The manufacturing sector's growth in GFA was higher at 20.2 per cent in 2008-09 - the highest growth rate achieved in GFA since 1995-96.
What is remarkable of this growth is its resilience to the major shock that happened in 2008-09. The services sector has seen a much higher rate of growth in the decade ended 2008-09. Between 2000-01 and 2008-09, it grew at the rate of 14.8 per cent per annum while the manufacturing sector grew at 11.1 per cent per annum.
The dynamics of this acceleration in investments is also captured by CMIE's CapEx database. The datasets are quite different. Prowess includes investments made by companies that are already in operation.
CapEx includes the investments by such companies and also by those that are not in operation. It includes a greenfield project being setup by a completely new company. It also includes investments by non-companies, such as the government.
The CapEx database provides quarterly snapshots of investments. It, therefore, has greater frequency of observations than the balance sheets-based observations in the Prowess database.
Three indicators provide a good insight into the changes in investments during the past one decade. One is the new investment proposals made by entrepreneurs and government, and the second is the investment proposals that were completed. A third useful measure can be the rate at which investment proposals fail. We will study this as well.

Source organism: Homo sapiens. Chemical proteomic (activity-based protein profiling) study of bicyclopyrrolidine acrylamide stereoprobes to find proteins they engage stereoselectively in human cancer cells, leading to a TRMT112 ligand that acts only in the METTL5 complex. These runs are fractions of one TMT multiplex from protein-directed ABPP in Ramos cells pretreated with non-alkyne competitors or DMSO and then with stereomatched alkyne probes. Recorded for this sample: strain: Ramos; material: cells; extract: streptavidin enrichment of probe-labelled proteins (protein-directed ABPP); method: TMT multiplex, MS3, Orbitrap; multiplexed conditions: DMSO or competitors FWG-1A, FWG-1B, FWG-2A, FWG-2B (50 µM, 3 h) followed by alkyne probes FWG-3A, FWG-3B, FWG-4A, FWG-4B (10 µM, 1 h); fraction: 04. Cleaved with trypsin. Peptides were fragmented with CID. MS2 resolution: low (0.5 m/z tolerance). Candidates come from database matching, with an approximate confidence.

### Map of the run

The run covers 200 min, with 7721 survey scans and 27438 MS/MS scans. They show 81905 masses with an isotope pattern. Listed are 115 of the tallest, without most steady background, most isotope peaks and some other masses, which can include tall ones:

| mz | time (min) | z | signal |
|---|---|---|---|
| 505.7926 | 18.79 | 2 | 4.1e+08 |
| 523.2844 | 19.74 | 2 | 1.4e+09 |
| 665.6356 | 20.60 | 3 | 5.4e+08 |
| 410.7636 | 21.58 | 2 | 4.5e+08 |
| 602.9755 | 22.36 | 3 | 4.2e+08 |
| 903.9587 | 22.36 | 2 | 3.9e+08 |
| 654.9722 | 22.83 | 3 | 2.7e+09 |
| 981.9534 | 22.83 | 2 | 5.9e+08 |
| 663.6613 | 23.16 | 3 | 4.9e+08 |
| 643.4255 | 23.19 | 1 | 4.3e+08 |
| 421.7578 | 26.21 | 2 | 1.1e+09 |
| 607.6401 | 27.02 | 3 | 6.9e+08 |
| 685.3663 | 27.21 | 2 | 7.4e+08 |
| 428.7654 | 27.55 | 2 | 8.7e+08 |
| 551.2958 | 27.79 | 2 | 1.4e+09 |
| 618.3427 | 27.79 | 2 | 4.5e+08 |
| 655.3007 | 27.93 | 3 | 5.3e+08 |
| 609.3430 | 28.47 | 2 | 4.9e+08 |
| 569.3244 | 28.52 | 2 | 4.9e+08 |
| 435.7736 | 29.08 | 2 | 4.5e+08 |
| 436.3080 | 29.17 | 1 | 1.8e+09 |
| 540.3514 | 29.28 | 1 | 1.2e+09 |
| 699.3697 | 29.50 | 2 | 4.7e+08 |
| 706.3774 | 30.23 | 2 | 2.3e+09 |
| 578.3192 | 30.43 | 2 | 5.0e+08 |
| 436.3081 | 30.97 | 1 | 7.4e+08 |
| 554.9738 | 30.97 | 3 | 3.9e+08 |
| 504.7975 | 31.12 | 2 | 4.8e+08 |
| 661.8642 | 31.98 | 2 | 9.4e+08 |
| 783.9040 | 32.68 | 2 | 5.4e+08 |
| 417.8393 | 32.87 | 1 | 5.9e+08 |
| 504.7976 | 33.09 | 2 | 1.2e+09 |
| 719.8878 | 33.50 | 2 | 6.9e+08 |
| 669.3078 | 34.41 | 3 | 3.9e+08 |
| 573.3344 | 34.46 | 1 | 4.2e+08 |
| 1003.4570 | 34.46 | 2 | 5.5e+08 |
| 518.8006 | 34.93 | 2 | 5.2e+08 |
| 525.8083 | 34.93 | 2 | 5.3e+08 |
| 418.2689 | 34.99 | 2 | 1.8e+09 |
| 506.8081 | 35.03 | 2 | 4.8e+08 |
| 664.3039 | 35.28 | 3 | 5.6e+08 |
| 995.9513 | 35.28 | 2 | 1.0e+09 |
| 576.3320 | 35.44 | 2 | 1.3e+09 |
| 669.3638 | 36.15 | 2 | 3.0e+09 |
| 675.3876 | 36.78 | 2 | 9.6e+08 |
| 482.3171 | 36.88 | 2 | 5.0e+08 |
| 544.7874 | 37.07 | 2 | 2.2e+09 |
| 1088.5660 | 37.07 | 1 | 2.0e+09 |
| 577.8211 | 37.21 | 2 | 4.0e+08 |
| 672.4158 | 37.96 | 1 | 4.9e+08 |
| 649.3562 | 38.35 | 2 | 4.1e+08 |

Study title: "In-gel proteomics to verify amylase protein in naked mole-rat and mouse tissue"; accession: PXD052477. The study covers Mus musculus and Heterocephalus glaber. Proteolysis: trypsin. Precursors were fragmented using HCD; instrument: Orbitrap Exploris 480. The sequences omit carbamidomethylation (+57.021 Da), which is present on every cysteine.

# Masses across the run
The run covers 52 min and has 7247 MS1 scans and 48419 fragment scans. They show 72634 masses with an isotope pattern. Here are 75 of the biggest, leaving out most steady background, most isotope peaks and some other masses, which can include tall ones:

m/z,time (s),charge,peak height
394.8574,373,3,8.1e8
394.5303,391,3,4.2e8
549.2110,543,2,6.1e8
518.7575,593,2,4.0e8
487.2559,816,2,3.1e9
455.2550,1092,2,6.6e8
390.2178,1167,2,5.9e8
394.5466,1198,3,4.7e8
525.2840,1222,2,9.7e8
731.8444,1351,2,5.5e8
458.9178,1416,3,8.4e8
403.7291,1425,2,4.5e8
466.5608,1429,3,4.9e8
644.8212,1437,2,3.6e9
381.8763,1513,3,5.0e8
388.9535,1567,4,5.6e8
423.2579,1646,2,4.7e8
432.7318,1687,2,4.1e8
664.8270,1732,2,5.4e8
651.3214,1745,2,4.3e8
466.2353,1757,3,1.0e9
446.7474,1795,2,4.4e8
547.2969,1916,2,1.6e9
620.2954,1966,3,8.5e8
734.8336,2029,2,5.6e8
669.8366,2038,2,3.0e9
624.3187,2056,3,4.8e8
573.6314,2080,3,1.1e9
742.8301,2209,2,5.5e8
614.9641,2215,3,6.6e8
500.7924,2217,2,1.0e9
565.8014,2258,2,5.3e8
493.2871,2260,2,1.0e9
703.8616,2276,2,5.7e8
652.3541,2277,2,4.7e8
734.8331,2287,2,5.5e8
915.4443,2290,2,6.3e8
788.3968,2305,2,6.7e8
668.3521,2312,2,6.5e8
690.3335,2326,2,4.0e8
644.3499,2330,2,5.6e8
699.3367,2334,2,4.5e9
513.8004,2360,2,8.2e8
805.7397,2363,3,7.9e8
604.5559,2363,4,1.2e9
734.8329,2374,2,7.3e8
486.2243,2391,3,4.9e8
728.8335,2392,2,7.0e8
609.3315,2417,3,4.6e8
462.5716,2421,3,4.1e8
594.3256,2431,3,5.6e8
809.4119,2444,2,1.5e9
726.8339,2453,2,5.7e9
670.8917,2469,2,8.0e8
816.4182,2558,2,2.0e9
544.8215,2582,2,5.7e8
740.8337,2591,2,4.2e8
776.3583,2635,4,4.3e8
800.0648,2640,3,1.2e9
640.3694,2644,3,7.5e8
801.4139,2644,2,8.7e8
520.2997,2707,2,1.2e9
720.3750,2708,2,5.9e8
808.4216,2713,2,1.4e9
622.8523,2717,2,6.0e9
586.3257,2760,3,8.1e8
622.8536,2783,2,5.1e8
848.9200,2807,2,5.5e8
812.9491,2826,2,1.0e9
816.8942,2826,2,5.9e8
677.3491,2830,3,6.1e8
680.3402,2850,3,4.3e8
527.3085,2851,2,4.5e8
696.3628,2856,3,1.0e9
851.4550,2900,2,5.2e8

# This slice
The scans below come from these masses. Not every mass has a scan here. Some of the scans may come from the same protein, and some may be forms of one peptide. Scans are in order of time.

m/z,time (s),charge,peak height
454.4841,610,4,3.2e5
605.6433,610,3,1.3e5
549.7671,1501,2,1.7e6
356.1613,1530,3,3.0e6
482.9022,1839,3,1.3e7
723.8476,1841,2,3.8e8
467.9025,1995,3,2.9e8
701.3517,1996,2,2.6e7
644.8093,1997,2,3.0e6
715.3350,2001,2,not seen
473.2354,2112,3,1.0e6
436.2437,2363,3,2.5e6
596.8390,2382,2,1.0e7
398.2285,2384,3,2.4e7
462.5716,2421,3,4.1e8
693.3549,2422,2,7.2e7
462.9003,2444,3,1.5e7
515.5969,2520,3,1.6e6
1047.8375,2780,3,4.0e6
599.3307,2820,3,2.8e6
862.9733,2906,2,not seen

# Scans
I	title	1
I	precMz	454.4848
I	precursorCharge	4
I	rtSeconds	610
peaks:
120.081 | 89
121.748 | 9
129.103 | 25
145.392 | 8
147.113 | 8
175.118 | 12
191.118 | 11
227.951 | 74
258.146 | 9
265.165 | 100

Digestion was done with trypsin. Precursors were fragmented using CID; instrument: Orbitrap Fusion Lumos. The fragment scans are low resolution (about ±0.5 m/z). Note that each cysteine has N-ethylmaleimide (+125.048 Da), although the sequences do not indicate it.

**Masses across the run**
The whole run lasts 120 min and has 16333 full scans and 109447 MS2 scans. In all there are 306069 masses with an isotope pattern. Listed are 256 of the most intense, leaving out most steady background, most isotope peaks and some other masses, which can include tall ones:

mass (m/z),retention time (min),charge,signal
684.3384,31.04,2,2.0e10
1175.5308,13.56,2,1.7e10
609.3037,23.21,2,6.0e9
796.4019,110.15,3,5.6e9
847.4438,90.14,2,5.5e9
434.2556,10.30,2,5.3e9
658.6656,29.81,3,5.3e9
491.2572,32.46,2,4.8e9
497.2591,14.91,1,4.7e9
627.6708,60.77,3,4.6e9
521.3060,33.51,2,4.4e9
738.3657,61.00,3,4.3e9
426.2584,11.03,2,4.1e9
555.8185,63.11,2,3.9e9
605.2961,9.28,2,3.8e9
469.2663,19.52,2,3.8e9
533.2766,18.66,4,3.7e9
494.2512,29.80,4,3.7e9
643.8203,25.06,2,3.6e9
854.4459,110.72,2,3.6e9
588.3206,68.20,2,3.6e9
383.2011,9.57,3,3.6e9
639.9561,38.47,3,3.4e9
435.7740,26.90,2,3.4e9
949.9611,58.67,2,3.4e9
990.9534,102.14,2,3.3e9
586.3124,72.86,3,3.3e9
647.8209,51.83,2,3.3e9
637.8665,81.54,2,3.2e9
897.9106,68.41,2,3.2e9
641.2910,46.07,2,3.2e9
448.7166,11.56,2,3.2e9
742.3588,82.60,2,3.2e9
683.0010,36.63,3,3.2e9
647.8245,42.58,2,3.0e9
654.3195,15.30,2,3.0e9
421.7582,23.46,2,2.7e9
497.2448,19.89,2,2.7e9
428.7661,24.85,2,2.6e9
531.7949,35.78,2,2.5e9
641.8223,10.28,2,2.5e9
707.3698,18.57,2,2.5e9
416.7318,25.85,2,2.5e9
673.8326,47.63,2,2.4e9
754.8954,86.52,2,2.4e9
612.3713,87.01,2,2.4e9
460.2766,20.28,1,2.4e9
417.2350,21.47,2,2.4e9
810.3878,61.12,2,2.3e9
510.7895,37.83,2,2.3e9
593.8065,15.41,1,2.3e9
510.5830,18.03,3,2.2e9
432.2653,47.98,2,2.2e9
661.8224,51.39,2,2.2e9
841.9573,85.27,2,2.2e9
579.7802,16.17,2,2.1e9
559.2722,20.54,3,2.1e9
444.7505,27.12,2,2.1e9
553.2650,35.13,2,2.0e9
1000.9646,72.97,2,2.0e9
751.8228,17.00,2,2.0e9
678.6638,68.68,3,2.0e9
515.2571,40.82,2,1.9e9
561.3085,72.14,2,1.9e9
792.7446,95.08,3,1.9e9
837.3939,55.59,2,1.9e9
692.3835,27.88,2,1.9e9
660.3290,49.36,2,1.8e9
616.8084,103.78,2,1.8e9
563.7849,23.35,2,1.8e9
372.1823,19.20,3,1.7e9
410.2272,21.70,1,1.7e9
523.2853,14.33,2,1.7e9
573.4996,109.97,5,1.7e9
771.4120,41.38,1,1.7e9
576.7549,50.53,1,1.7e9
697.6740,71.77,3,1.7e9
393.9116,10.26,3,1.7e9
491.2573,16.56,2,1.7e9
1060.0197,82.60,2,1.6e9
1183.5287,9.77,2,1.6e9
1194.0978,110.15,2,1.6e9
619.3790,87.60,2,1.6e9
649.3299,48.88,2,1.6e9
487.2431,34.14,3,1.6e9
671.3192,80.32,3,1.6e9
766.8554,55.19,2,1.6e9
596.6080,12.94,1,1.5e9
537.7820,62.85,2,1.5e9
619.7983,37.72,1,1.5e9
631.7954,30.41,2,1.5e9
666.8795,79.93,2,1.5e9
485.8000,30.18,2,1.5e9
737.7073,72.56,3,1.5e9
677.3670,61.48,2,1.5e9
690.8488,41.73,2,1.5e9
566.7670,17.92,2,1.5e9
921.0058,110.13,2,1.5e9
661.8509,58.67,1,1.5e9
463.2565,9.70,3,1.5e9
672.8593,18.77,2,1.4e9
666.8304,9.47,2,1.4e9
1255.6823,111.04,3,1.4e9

New investment proposals indicate the confidence that enterprise has on prospects of the future growth. The CapEx database shows that this confidence that had remained tepid for about a decade, turned around in the second half of 2004.
The database shows a small blip around 2000 to mark the shortlived rise in investments around the internet boom. But for the rest, the trend in new investment proposals was more or less flat at Rs 50,000 crore (Rs 500 billion) per quarter.
From September 2004, new investments have never fallen below Rs100,000 crore (Rs 1 trillion) per quarter. The break from the period prior to September 2004 quarter is very sharp. In 2004, the average new investment proposals made per quarter was Rs 84,172 crore (Rs 841.72 billion).